Fans Angered as Siena Won't Open Arena's Upper Bowl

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It's not uncommon for arenas to curtain off portions of seating to create ticket demand and the appearance of a fuller house. But what happens when demand exceeds available seats? Shouldn't the additional seats be made available to those willing to buy them?

Not necessarily. Siena College plays basketball in the 13,807-seat Times Union Center, but typically sells fewer than 7,146 seats made available under a policy of curtaining off the arena's upper bowl. However, Sunday's matchup against Manhattan saw that smaller allotment sell out, leaving the 7,147th fan and those who followed out in the cold.

As reported by the Times Union of Colonie, N.Y., fans lashed out on Twitter.

"Open the upper bowl!" a Twitter user named @klumbrow tweeted. "Thousands of more seats available! When you finally have an energized fan base, it's a joke that they are turning people away!"

"Why would they not just open some sections of the upper level?" @gsmethur asked.

"This is incredibly stupid,'' @Carl_1955 tweeted at Siena's athletic department. "Turning away excited fans when there are seats available. Absolutely terrible and disappointing decision. You are losing a season ticket holder just so you know."

The Manhattan game, which Siena won 65-52 to remain undefeated at home, drew the Saints' first "capacity" crowd of the season. They had two such "sell outs" last season.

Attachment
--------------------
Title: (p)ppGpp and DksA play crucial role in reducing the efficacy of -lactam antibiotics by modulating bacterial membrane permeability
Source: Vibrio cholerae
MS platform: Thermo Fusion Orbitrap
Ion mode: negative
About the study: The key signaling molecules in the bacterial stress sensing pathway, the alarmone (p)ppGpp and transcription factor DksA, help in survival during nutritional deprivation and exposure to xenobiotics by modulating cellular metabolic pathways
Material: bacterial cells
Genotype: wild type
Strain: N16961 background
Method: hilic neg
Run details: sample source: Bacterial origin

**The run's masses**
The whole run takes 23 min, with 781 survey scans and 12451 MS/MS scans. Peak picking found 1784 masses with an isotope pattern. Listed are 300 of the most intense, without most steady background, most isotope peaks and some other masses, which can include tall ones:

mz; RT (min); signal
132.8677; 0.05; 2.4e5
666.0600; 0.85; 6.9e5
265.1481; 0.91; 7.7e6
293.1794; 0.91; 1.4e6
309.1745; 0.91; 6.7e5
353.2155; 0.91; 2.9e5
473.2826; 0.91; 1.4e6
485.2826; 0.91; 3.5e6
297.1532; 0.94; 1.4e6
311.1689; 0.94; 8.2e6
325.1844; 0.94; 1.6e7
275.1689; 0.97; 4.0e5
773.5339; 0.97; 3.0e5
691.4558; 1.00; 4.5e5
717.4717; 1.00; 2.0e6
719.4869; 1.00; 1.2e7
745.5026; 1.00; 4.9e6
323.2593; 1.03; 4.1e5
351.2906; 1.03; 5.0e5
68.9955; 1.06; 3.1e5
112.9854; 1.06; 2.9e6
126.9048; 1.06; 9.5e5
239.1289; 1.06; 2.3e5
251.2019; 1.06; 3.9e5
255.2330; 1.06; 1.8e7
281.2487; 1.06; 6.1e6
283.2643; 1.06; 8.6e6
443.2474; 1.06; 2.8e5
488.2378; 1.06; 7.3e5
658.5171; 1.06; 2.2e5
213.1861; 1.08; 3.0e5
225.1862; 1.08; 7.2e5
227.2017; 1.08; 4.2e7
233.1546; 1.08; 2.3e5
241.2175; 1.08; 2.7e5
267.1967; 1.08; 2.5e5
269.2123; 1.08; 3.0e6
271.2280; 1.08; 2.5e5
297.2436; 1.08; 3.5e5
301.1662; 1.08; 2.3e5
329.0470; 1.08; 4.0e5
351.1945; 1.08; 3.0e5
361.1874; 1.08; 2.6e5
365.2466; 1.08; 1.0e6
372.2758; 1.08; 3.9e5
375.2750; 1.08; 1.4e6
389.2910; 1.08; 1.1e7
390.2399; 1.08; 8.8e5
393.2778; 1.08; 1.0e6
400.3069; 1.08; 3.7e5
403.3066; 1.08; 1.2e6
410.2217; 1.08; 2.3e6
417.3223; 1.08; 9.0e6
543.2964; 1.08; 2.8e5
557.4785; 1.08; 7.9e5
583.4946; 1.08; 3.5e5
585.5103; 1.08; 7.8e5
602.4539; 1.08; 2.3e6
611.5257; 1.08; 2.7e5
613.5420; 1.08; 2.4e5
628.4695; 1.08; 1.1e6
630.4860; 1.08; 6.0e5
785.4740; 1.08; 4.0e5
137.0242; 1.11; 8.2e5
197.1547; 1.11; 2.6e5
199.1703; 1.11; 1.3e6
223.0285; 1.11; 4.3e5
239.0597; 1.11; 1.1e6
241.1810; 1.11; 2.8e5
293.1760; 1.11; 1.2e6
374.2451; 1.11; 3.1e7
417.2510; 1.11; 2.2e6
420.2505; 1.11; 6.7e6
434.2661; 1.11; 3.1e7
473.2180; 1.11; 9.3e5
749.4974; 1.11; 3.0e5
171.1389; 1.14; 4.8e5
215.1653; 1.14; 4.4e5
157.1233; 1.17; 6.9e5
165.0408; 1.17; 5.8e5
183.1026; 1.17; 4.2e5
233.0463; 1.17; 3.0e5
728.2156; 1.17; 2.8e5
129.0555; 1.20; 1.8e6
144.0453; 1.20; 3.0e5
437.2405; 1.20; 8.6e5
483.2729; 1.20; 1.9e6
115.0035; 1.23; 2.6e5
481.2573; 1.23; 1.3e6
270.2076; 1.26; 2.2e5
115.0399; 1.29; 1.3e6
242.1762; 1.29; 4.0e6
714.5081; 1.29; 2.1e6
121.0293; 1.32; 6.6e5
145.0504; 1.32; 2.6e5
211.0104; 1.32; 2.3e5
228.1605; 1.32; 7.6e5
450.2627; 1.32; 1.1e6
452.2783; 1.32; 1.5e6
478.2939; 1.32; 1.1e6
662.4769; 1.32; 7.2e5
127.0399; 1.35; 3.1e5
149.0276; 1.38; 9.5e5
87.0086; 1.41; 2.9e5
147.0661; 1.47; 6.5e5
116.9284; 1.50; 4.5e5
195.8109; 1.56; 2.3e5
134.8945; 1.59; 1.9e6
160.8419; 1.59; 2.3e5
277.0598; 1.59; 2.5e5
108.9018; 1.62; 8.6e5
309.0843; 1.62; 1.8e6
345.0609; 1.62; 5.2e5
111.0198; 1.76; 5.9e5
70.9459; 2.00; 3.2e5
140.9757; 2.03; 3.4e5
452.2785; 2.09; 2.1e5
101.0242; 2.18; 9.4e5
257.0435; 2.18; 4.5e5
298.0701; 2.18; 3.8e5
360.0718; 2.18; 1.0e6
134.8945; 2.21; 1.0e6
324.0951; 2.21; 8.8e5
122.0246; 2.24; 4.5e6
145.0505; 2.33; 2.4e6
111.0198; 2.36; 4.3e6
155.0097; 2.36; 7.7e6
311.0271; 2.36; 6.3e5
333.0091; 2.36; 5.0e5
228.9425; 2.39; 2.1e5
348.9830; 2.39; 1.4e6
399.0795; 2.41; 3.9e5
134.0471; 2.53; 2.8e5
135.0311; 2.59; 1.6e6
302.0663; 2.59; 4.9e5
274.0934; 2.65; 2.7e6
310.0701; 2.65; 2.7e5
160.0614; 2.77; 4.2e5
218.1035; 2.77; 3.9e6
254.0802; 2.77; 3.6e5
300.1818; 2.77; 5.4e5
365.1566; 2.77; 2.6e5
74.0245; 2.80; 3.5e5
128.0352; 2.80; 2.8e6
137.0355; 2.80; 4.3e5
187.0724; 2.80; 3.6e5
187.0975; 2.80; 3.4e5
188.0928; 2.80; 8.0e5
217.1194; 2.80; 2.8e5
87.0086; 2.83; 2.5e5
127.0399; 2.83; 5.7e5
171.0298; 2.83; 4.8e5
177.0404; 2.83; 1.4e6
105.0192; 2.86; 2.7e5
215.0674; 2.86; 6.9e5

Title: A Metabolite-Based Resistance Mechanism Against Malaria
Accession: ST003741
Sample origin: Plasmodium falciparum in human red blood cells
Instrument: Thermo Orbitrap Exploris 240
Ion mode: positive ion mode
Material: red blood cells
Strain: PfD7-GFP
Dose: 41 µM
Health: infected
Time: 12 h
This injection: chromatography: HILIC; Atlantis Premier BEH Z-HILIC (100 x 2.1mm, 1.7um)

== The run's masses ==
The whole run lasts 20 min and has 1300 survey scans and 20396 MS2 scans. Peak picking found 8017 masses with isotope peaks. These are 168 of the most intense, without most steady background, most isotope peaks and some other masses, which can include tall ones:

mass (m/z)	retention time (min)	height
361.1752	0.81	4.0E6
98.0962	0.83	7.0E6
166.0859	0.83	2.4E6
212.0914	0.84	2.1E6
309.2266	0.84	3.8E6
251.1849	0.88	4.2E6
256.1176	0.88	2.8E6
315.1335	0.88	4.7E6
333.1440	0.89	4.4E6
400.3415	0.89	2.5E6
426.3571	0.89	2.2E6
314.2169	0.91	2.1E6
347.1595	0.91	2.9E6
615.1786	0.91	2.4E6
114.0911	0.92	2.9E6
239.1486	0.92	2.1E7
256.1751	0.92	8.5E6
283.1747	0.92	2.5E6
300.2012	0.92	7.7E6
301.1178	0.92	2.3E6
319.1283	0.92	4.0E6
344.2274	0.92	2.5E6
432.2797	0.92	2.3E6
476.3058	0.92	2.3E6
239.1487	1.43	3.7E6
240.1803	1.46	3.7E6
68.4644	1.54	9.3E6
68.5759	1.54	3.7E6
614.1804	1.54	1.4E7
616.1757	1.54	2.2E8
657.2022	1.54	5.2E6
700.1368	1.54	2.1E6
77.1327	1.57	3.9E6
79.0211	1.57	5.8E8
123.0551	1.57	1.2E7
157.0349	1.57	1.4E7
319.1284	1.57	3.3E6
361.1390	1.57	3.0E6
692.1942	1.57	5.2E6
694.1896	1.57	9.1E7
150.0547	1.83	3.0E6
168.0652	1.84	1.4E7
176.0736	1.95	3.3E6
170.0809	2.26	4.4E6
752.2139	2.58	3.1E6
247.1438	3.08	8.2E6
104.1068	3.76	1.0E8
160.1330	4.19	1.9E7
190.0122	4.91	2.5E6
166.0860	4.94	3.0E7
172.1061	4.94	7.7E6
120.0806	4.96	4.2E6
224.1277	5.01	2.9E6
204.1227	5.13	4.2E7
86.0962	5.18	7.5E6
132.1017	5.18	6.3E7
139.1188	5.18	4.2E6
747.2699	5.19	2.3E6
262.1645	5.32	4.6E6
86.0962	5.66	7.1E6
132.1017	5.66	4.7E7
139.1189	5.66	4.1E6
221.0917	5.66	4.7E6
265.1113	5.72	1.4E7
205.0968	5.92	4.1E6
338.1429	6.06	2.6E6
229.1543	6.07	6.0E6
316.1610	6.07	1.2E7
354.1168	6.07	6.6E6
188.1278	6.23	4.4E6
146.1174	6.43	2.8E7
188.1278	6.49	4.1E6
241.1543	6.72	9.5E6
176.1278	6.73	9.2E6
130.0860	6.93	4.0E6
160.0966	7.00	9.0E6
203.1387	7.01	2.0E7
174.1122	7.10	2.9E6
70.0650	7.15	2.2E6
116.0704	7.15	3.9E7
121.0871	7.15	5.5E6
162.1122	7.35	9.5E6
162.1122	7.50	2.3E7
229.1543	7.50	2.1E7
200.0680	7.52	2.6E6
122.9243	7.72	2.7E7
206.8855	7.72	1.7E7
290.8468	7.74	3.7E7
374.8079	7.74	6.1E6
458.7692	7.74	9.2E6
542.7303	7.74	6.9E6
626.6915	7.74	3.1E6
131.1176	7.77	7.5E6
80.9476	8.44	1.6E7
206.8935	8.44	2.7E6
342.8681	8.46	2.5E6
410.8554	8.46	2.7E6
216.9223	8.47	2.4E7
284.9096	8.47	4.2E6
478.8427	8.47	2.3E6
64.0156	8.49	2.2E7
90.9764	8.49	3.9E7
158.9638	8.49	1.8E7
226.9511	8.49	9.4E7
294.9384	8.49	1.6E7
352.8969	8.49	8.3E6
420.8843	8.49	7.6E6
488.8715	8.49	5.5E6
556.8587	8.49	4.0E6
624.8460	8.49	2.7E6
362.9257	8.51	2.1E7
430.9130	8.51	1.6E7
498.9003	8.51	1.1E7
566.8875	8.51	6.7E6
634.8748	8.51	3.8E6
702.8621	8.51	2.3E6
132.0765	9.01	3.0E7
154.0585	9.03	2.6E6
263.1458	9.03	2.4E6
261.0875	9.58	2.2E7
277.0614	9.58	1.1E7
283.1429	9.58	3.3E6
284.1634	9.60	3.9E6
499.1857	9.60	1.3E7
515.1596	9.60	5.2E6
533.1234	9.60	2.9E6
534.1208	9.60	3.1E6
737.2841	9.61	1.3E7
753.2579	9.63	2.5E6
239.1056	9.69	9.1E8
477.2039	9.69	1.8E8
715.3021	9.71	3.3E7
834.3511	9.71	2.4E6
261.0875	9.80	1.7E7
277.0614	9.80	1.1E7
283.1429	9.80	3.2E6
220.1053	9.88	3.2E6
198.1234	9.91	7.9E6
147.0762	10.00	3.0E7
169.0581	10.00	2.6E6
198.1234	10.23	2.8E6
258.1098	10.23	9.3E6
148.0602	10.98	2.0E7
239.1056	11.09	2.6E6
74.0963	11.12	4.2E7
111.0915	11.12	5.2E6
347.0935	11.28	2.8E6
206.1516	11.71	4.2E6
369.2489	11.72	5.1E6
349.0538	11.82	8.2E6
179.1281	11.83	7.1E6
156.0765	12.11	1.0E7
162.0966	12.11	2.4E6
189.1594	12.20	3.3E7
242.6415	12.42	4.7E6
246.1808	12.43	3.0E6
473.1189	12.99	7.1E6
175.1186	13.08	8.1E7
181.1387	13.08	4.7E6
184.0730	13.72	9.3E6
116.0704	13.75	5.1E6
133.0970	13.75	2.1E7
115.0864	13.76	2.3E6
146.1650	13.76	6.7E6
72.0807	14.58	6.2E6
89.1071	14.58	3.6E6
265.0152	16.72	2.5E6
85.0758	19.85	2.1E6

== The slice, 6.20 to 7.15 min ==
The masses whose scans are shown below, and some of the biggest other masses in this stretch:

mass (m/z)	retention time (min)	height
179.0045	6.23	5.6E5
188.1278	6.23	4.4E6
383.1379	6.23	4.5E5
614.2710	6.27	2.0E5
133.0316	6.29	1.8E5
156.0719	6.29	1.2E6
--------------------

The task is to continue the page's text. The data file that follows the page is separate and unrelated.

Siena athletic director John D'Argenio said the athletic department's communications staff warned fans on social media in the days leading up to the Manhattan game that it was approaching a sellout and to buy their tickets in advance or get shut out. "We did hear reports there were people in the box office that came and were looking to buy tickets and they were told that we had been sold out,'' D'Argenio said.

The Saints have reduced the capacity from 8,422 four years ago to the current 7,146 as attendance declined to an average of fewer than 6,000 per game for three straight seasons. As of Tuesday, only slightly more than 6,000 tickets had been sold for Siena's game Wednesday against Iona. The Saints count roughly 3,000 season-ticket holders.

"The idea is to drive demand and drive season ticket sales and advanced ticket sales,'' D'Argenio told the Times Union. "When you look at how other places have been successful, they've done it by having venues that are properly sized, not oversized. When they're oversized, people don't feel the need to necessarily buy a ticket ahead of time, so we want to be able to create that energy and excitement around the program and the demand for the ticket."

D'Argenio, who said he directly received only two written complaints about Sunday's sellout, added that once sellouts are a regular occurrence, the school will revisit its ticket availability. "Certainly, we can look at something for next year,'' he said. "I think going into the last several years, that's the plan we made, to have a smaller capacity, to help drive demand and help drive people to all our games, not just particular games."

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